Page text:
The latter – which is made with whisky, sugar, ice and a dash of orange bitters – is a classic cocktail that is considered one of the most macho cocktails a man can drink, which makes it perfect for a man like James Bond, who orders it a total of four times in the books.
While whisky hardly warrants a mention in the films (though he is seen holding a glass of it from time to time), there is one drink that IS in the films but is absent from the books – the mojito that Bond drinks while on assignment in Cuba, in the 2002 movie Die Another Day. Yes, it’s the only instance in both the books and movies that Bond drinks a mojito, but hey, he’s drinking it with the smoking hot Halle Berry, which makes it okay. The drink takes its place in the list of “Drinks that Bond drinks but not enough times to make it a classic”, which includes others such as the Stinger (a slightly feminine cocktail that appeared in the Diamonds Are Forever novel), Black Velvet (stout and champagne), and the Americano (Campari, sweet vermouth and soda water), which was actually the first drink Bond orders in the Casino Royale novel, even before the Vesper and vodka martini.
Ash also suggested we add his favourite cocktail – the Negroni – to the list. Mentioned in Fleming’s short story Risico (in which Bond investigates a drug ring in Italy), the drink is actually a variation of the Americano, but with gin instead of soda water; and is a powerful concoction that manages to combine the bitterness of the Campari with the complexity of the gin. Considering its striking ruby red colour as well as the strength and masculinity it exudes, it is surprising that Bond doesn’t drink it more often in the films.
Then again, it is pretty hard to top a classic cocktail like the martini, and even though Bond seemingly prefers a vodka martini to the more classic gin martini, that preference doesn’t diminish the class and sophistication that the drink portrays.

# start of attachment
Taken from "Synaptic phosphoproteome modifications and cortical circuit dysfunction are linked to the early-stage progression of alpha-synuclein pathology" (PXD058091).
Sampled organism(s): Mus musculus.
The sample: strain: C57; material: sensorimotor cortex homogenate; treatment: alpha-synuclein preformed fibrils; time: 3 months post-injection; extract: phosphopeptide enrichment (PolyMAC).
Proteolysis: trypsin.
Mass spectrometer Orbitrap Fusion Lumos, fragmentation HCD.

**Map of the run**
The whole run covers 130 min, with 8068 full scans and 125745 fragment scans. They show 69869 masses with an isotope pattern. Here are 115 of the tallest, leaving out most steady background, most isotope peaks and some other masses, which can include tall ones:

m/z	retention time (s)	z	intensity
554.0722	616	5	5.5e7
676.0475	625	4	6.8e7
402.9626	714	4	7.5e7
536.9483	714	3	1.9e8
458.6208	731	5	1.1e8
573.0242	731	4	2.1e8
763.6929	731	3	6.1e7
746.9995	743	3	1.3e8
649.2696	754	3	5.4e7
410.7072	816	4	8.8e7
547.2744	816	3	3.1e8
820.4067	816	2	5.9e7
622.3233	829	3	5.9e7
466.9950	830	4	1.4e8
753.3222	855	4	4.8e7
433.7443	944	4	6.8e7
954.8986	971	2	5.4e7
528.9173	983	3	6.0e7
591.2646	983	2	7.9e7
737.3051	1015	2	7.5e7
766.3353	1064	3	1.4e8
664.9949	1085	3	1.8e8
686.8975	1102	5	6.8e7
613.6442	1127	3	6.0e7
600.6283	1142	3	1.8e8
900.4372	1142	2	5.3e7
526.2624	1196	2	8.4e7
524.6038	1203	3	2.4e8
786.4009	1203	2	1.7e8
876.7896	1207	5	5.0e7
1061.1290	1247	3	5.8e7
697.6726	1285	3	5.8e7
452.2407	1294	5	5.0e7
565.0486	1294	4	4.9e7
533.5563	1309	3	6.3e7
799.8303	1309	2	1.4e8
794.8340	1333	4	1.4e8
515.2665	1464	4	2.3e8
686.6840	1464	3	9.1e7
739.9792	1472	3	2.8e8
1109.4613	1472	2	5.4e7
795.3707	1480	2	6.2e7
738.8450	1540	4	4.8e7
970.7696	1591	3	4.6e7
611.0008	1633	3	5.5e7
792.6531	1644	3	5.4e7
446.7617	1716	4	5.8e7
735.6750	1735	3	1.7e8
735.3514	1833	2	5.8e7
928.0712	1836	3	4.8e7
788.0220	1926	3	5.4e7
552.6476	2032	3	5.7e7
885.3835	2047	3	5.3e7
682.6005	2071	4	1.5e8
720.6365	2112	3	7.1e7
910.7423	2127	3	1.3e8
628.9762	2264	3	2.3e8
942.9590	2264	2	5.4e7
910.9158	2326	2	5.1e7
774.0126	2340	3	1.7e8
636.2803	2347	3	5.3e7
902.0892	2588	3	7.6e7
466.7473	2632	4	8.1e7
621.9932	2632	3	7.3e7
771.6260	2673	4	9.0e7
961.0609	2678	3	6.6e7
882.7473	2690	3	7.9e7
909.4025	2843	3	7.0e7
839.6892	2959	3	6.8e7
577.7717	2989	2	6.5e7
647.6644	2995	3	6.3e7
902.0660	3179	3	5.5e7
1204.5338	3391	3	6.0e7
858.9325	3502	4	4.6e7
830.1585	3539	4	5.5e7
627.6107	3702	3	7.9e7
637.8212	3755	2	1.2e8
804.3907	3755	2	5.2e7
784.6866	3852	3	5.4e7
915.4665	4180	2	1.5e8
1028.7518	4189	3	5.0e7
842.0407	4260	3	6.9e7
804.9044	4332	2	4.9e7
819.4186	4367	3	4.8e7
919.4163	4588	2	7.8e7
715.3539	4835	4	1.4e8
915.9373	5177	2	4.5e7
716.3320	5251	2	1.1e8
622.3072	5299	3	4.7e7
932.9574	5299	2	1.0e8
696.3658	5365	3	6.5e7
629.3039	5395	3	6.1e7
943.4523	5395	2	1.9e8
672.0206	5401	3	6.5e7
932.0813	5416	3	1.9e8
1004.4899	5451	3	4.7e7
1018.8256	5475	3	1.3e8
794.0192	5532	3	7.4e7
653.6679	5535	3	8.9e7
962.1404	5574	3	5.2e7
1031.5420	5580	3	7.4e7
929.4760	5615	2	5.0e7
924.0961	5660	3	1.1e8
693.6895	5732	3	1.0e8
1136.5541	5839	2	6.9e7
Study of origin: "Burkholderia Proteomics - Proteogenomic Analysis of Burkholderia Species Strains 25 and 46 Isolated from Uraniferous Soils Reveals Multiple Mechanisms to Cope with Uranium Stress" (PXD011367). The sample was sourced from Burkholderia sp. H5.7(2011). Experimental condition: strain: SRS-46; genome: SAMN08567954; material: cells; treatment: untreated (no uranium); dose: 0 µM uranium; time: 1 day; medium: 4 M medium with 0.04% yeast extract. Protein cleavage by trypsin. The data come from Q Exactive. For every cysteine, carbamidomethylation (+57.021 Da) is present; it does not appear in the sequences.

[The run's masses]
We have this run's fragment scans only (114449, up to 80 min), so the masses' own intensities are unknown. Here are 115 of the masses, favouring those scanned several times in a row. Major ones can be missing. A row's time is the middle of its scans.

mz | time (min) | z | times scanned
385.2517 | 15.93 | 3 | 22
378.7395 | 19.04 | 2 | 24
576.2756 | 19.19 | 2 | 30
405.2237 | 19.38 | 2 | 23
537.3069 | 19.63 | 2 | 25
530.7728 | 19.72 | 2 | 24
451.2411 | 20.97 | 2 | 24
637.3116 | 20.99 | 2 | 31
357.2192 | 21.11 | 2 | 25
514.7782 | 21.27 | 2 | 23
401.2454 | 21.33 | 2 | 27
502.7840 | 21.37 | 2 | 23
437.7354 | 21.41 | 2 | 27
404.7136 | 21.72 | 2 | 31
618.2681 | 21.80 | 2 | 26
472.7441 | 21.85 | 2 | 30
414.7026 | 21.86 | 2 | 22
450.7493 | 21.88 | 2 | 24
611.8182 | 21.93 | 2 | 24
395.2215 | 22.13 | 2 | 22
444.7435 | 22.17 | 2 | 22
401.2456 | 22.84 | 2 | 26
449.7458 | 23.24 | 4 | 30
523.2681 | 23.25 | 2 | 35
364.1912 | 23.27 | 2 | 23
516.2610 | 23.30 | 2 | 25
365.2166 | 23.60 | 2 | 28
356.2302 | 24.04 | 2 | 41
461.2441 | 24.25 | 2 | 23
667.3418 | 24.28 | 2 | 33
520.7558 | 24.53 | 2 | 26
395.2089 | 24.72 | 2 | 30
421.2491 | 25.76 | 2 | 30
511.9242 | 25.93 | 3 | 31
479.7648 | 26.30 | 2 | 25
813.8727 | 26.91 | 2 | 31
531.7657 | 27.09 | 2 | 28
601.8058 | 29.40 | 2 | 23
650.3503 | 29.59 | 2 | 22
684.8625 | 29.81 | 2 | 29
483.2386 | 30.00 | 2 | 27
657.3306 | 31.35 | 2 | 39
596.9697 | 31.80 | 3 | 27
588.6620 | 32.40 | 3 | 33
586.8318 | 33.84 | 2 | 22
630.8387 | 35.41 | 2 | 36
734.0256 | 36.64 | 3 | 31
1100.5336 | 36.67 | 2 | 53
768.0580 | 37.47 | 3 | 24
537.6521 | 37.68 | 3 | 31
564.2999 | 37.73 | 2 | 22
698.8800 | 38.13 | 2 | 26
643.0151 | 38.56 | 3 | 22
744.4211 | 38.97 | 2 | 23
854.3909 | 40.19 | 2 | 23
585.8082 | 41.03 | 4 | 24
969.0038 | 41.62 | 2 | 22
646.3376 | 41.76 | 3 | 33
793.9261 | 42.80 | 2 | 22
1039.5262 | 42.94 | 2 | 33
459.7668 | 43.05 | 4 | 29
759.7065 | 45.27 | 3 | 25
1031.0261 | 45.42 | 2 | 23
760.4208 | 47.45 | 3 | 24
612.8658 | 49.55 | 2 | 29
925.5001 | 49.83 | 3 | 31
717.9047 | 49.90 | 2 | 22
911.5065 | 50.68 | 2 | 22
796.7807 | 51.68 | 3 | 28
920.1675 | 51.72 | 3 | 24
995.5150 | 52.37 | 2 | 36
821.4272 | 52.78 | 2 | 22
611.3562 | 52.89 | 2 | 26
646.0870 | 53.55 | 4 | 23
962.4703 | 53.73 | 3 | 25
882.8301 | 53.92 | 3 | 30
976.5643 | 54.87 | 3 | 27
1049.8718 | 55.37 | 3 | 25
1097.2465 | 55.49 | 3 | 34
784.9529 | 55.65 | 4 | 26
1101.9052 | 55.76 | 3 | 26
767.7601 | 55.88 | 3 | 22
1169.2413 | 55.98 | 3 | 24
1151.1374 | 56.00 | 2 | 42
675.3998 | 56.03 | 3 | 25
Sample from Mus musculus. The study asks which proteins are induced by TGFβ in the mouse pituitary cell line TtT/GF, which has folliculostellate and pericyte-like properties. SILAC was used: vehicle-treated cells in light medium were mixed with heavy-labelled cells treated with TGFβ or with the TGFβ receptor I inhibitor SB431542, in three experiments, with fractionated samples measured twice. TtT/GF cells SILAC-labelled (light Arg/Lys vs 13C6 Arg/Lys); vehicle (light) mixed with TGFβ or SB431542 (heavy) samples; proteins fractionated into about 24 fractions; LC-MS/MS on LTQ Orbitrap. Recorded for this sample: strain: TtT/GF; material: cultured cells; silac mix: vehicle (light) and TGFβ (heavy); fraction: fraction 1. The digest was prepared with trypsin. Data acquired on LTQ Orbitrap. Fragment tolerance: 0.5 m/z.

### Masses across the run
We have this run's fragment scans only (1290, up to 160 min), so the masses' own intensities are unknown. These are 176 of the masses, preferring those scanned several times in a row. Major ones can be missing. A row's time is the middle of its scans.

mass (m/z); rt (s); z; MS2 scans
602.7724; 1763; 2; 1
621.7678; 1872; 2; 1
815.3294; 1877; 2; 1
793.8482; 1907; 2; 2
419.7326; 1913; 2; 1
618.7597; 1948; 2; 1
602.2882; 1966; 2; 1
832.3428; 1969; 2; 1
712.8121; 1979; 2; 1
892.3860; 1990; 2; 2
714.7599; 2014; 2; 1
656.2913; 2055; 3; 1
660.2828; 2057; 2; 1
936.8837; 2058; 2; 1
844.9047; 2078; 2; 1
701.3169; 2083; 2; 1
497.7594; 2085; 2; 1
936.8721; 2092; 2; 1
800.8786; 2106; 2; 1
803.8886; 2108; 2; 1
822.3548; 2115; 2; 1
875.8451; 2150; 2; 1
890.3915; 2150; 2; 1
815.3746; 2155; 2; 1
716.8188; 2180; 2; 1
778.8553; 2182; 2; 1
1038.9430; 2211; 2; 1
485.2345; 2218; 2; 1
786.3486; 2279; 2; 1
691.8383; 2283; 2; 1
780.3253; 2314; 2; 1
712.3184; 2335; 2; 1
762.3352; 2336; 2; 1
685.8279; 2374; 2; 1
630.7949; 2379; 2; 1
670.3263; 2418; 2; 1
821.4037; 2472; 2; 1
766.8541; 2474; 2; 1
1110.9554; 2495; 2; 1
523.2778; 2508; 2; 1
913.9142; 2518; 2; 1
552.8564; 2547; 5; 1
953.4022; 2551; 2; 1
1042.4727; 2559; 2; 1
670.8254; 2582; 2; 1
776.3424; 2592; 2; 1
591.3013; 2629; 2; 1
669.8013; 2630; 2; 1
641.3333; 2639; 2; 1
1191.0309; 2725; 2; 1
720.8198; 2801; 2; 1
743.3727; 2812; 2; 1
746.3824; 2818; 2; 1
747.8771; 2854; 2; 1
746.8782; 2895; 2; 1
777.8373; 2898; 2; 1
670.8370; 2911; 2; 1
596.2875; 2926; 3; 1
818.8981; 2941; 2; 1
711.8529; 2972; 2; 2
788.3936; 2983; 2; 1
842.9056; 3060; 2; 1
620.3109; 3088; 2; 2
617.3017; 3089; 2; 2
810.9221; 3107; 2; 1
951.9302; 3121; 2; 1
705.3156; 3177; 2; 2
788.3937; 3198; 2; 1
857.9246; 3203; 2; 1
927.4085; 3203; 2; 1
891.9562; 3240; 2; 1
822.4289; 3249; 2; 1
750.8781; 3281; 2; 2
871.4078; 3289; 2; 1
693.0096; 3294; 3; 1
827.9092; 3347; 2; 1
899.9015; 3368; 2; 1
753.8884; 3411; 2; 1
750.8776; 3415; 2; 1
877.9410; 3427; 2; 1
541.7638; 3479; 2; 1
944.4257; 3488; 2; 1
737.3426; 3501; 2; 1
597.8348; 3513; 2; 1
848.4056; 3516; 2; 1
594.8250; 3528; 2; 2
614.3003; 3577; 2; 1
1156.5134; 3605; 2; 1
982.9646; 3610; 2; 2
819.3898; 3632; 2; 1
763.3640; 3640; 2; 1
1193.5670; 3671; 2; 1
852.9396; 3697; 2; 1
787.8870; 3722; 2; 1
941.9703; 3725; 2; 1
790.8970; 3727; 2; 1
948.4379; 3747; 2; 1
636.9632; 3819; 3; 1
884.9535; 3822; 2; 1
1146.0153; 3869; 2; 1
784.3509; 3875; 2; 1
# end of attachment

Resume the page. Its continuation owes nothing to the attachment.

Intriguingly, unlike in the films, James Bond doesn’t exclusively drink vodka martinis in the novels – he also orders gin martinis on a regular basis (19 in total, to be exact) – and he certainly didn’t seem to show a preference for shaken martinis over stirred ones.
Still, no round-up of Bond drinks would be complete without a vodka martini, shaken not stirred. After some cajoling, we managed to strike a compromise with Ash by asking him to make two vodka martinis – one shaken and one stirred – on the pretext of wanting to tell the difference between the two.
There are two main differences between a shaken and a stirred vodka martini – firstly, the shaken one is much colder (shaking the drink with ice means the spirit comes into contact with the ice more), and as a result, the flavours of the drink are also fairly muted. The shaken martini is also cloudier than the stirred one, which makes the latter look a lot more presentable as well. After trying the two side by side, I can safely say that this will be the last time I’ll be ordering a shaken martini, because it was just so weak and diluted when compared to the classic stirred one.
So, the next time you go to a bar and want to pretend to be James Bond, just bear in mind that a shaken vodka martini may not taste as good as a proper stirred one. Oh, and if you see Ash lurking behind the bar, it would probably be safer to order a Heineken instead…
The name is Cheang. Michael Cheang. And he’s always wondered why it took so long for James Bond to start drinking beer.